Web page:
There was an offer from Target with a special price for Xbox.  Also, Target was offering a lot of discounts on toasters, mixers, blenders and what not.  We thought that the Xbox was a pretty good deal.  But, since we had already ordered ours online, we didn't deem it a good idea to stay in overnight lines at freezing temperatures(thankfully!).  So, the next morning, after checking out a mall, as we were heading home, we entered one of the Target stores.  We went to the aisle where the Xbox boxes were kept.  I was surprised to find plenty of them.  Then, we walked to the aisle where the toasters that were sold for 5$ were kept.  There was not even a single toaster.  We asked the store attendant who was passing by as to whether the store had any toasters left.  He had a huge grin, "Oh, sorry sir.  You know these toasters were sold out in like five minutes at 5 AM in the morning." He was filled with pride.  We thought they must have been some extraordinary toasters to have sold out so quickly.  We didn't find anything useful.  We went back home and had a sound sleep.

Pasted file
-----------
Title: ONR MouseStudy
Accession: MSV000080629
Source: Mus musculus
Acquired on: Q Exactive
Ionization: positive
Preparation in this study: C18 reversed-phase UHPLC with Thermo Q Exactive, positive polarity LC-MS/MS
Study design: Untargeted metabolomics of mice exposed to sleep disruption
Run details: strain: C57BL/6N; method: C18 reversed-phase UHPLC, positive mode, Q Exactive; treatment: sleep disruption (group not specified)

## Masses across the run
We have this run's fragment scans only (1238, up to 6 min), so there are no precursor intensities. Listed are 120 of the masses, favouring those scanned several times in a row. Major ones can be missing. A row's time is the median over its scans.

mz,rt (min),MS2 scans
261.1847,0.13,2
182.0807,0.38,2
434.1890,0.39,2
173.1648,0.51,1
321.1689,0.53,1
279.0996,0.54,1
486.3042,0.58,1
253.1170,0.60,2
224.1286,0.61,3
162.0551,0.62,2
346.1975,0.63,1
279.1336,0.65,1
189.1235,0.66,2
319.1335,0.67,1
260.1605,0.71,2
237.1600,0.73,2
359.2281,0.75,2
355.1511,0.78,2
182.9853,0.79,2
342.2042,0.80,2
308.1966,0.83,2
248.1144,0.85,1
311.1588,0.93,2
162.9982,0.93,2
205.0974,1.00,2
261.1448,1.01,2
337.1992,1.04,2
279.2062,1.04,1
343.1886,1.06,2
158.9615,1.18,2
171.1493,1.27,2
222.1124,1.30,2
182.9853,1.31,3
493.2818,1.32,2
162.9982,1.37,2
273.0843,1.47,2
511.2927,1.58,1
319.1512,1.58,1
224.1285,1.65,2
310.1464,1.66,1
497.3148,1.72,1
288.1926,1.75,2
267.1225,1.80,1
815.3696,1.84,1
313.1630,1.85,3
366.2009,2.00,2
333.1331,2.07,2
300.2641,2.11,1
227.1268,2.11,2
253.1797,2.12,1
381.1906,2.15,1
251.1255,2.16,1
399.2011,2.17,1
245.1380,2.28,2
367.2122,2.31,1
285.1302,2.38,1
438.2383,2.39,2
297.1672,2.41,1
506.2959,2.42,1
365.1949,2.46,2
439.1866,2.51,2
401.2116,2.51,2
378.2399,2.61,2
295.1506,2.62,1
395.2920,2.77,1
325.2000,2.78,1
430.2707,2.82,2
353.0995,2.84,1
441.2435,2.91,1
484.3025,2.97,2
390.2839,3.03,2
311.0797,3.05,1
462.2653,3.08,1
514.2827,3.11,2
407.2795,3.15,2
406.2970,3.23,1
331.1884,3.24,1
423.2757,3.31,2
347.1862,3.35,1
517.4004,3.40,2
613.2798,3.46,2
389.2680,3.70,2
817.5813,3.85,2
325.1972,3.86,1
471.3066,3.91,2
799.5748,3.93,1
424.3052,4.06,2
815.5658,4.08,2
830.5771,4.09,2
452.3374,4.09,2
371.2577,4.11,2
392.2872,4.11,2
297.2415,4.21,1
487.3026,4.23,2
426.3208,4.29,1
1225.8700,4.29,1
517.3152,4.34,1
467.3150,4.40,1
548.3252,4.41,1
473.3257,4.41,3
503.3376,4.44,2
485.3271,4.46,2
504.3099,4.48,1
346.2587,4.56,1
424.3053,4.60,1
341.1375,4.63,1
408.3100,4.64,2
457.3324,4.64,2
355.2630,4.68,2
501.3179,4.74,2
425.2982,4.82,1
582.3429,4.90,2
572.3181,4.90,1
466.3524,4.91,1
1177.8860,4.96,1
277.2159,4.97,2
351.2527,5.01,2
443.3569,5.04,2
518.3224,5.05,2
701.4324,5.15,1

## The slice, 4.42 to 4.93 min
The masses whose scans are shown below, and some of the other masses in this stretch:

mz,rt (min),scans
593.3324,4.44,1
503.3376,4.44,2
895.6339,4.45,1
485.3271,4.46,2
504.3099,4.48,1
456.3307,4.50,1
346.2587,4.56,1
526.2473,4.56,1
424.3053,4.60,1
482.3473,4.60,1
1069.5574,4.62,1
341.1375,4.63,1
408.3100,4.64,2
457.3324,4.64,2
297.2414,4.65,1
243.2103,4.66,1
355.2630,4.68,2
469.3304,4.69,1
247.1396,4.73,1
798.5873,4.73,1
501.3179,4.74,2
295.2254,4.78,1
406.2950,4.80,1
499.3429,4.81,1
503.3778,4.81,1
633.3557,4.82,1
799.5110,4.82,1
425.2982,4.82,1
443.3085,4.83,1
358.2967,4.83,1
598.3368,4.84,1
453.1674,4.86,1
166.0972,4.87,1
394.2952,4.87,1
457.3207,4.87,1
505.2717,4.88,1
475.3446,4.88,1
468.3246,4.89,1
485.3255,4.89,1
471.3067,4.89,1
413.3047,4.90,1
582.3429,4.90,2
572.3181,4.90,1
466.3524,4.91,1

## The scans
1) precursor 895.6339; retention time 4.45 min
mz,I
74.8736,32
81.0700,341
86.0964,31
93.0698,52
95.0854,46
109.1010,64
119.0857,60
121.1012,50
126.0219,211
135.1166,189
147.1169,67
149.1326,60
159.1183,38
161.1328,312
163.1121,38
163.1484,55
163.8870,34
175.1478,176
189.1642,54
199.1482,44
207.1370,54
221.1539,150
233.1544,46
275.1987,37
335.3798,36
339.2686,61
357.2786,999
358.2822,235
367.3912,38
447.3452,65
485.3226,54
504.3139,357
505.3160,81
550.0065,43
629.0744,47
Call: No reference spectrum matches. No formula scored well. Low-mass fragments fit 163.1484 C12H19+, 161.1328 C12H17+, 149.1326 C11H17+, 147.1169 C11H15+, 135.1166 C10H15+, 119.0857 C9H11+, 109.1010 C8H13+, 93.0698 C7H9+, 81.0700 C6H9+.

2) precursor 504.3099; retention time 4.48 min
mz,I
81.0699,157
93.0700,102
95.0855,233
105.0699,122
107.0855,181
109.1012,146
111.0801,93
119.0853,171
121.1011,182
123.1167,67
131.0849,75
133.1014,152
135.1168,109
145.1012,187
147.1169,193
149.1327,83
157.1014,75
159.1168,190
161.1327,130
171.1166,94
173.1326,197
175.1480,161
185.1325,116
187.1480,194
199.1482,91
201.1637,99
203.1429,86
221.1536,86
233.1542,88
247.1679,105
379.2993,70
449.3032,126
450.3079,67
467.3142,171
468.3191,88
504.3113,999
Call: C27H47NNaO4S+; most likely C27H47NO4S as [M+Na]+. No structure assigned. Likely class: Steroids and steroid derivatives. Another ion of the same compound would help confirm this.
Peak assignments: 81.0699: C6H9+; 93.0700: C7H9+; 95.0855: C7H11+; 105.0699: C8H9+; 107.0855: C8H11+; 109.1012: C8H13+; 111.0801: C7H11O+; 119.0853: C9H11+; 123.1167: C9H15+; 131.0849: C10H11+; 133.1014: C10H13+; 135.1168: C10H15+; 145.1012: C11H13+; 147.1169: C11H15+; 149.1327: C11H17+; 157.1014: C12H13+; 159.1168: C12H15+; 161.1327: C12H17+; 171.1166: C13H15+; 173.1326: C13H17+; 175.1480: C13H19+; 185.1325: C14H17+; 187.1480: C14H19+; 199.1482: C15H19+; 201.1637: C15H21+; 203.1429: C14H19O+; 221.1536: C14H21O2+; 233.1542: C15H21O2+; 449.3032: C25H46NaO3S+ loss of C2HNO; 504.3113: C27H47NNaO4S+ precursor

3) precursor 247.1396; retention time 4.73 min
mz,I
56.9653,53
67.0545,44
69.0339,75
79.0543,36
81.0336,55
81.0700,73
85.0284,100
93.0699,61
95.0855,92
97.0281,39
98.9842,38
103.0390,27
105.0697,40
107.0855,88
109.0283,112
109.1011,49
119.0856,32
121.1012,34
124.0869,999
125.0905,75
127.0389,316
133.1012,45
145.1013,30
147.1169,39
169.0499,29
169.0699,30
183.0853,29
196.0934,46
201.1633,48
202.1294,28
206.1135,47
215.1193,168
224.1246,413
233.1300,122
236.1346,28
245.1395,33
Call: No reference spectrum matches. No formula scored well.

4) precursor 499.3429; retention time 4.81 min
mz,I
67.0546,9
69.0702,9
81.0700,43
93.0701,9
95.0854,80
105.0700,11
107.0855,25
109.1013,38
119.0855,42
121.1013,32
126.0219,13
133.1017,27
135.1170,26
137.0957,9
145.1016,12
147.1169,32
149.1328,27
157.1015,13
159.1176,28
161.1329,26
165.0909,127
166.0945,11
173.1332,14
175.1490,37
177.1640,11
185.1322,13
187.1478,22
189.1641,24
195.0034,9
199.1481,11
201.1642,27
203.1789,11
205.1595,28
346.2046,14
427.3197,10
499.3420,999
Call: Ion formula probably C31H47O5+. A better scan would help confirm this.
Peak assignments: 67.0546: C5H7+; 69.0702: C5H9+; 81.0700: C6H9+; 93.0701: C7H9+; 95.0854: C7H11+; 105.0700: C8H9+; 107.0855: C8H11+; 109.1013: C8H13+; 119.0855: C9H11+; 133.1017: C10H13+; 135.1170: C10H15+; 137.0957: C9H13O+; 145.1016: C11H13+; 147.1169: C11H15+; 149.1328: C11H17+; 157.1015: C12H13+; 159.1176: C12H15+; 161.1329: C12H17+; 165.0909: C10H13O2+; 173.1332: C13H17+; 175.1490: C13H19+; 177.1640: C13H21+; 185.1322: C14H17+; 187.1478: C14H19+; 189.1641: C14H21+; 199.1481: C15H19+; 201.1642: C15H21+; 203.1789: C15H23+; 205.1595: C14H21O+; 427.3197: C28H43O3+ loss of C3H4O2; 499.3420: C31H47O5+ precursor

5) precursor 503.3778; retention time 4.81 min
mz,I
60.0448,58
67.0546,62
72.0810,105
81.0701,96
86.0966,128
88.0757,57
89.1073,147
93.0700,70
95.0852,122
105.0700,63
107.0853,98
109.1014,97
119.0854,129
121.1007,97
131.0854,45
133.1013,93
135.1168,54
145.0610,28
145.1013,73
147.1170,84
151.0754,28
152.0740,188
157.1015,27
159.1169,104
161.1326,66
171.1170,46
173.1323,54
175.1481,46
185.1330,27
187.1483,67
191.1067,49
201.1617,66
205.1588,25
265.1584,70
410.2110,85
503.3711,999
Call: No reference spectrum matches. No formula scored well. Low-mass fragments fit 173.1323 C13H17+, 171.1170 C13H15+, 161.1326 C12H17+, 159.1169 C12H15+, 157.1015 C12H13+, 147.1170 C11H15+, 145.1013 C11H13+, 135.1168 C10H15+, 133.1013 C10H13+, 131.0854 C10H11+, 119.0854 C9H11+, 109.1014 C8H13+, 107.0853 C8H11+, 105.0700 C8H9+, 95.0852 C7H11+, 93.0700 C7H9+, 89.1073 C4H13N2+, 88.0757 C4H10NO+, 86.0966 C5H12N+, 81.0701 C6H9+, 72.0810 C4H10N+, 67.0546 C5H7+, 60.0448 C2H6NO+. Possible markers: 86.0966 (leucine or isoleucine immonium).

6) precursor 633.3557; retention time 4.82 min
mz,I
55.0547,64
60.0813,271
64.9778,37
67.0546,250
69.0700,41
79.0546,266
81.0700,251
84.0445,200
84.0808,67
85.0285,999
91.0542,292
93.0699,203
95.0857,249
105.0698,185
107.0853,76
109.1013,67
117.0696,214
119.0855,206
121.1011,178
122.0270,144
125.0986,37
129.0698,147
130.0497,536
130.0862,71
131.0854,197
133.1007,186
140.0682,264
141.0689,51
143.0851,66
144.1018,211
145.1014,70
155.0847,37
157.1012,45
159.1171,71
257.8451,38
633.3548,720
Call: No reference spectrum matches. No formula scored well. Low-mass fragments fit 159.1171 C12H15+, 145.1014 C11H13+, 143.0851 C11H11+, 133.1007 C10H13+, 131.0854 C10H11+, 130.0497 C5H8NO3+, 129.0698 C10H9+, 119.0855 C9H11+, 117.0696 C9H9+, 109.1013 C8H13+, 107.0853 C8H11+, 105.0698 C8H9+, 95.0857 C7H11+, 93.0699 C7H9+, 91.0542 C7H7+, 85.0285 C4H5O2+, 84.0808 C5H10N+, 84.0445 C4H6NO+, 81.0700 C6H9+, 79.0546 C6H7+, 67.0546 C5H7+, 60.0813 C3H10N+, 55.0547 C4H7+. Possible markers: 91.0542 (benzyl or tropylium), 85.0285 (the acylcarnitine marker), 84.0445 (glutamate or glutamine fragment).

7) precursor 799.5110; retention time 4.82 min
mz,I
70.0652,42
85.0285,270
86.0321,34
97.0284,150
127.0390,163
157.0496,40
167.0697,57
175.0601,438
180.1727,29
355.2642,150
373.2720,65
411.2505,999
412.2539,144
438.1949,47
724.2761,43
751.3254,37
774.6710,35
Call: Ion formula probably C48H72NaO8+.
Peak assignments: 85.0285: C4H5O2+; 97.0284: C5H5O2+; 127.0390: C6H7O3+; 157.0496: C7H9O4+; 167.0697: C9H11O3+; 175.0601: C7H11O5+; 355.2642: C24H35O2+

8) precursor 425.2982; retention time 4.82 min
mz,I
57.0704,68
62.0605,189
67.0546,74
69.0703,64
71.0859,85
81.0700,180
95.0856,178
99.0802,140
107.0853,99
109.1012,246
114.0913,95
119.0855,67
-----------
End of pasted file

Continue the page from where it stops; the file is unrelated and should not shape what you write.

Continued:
After the Thanksgiving mania had died down, we went to Target for our weekly shopping.  This time, we were able to find the toaster.  There were plenty of them.  We saw the price.  We couldn't suppress our laughter.  The toasters were marked at a price point of 6.99$.  We wondered how people could stay overnight braving freezing temperatures to save 1.99$ on a toaster.  Life can be totally mysterious.

Here comes the clincher.  Then, we went to the Old Navy store.  My wife was somehow not too happy with her jacket.  She felt that it would have been a great purchase had we got the game DVD.  I seemed to agree with her.  What else choice did a married man have, but to agree to his wife.  We walked into the store to see if we could find other jackets to her liking.  We saw the exact jacket that we were holding in our hand.  The price had dropped by a further 15$.  There was no way in the world that we would be keeping that jacket with us now.  We spoke to the lady at the counter and told her how we didn't like the jacket.  We also told her about how the price was lesser than the Black Friday price.  Thanks to the US store policies, we got a refund on our purchase.  But, standing in front of the Old Navy store on a cold wintry night to get a jacket at a price that would go down by 15$ in the subsequent week was totally, totally not cool.

And, that's our awesome Thanksgiving experience.

It is ten minutes to midnight.  The Black Friday fever is gripping the town.  I am going to bed.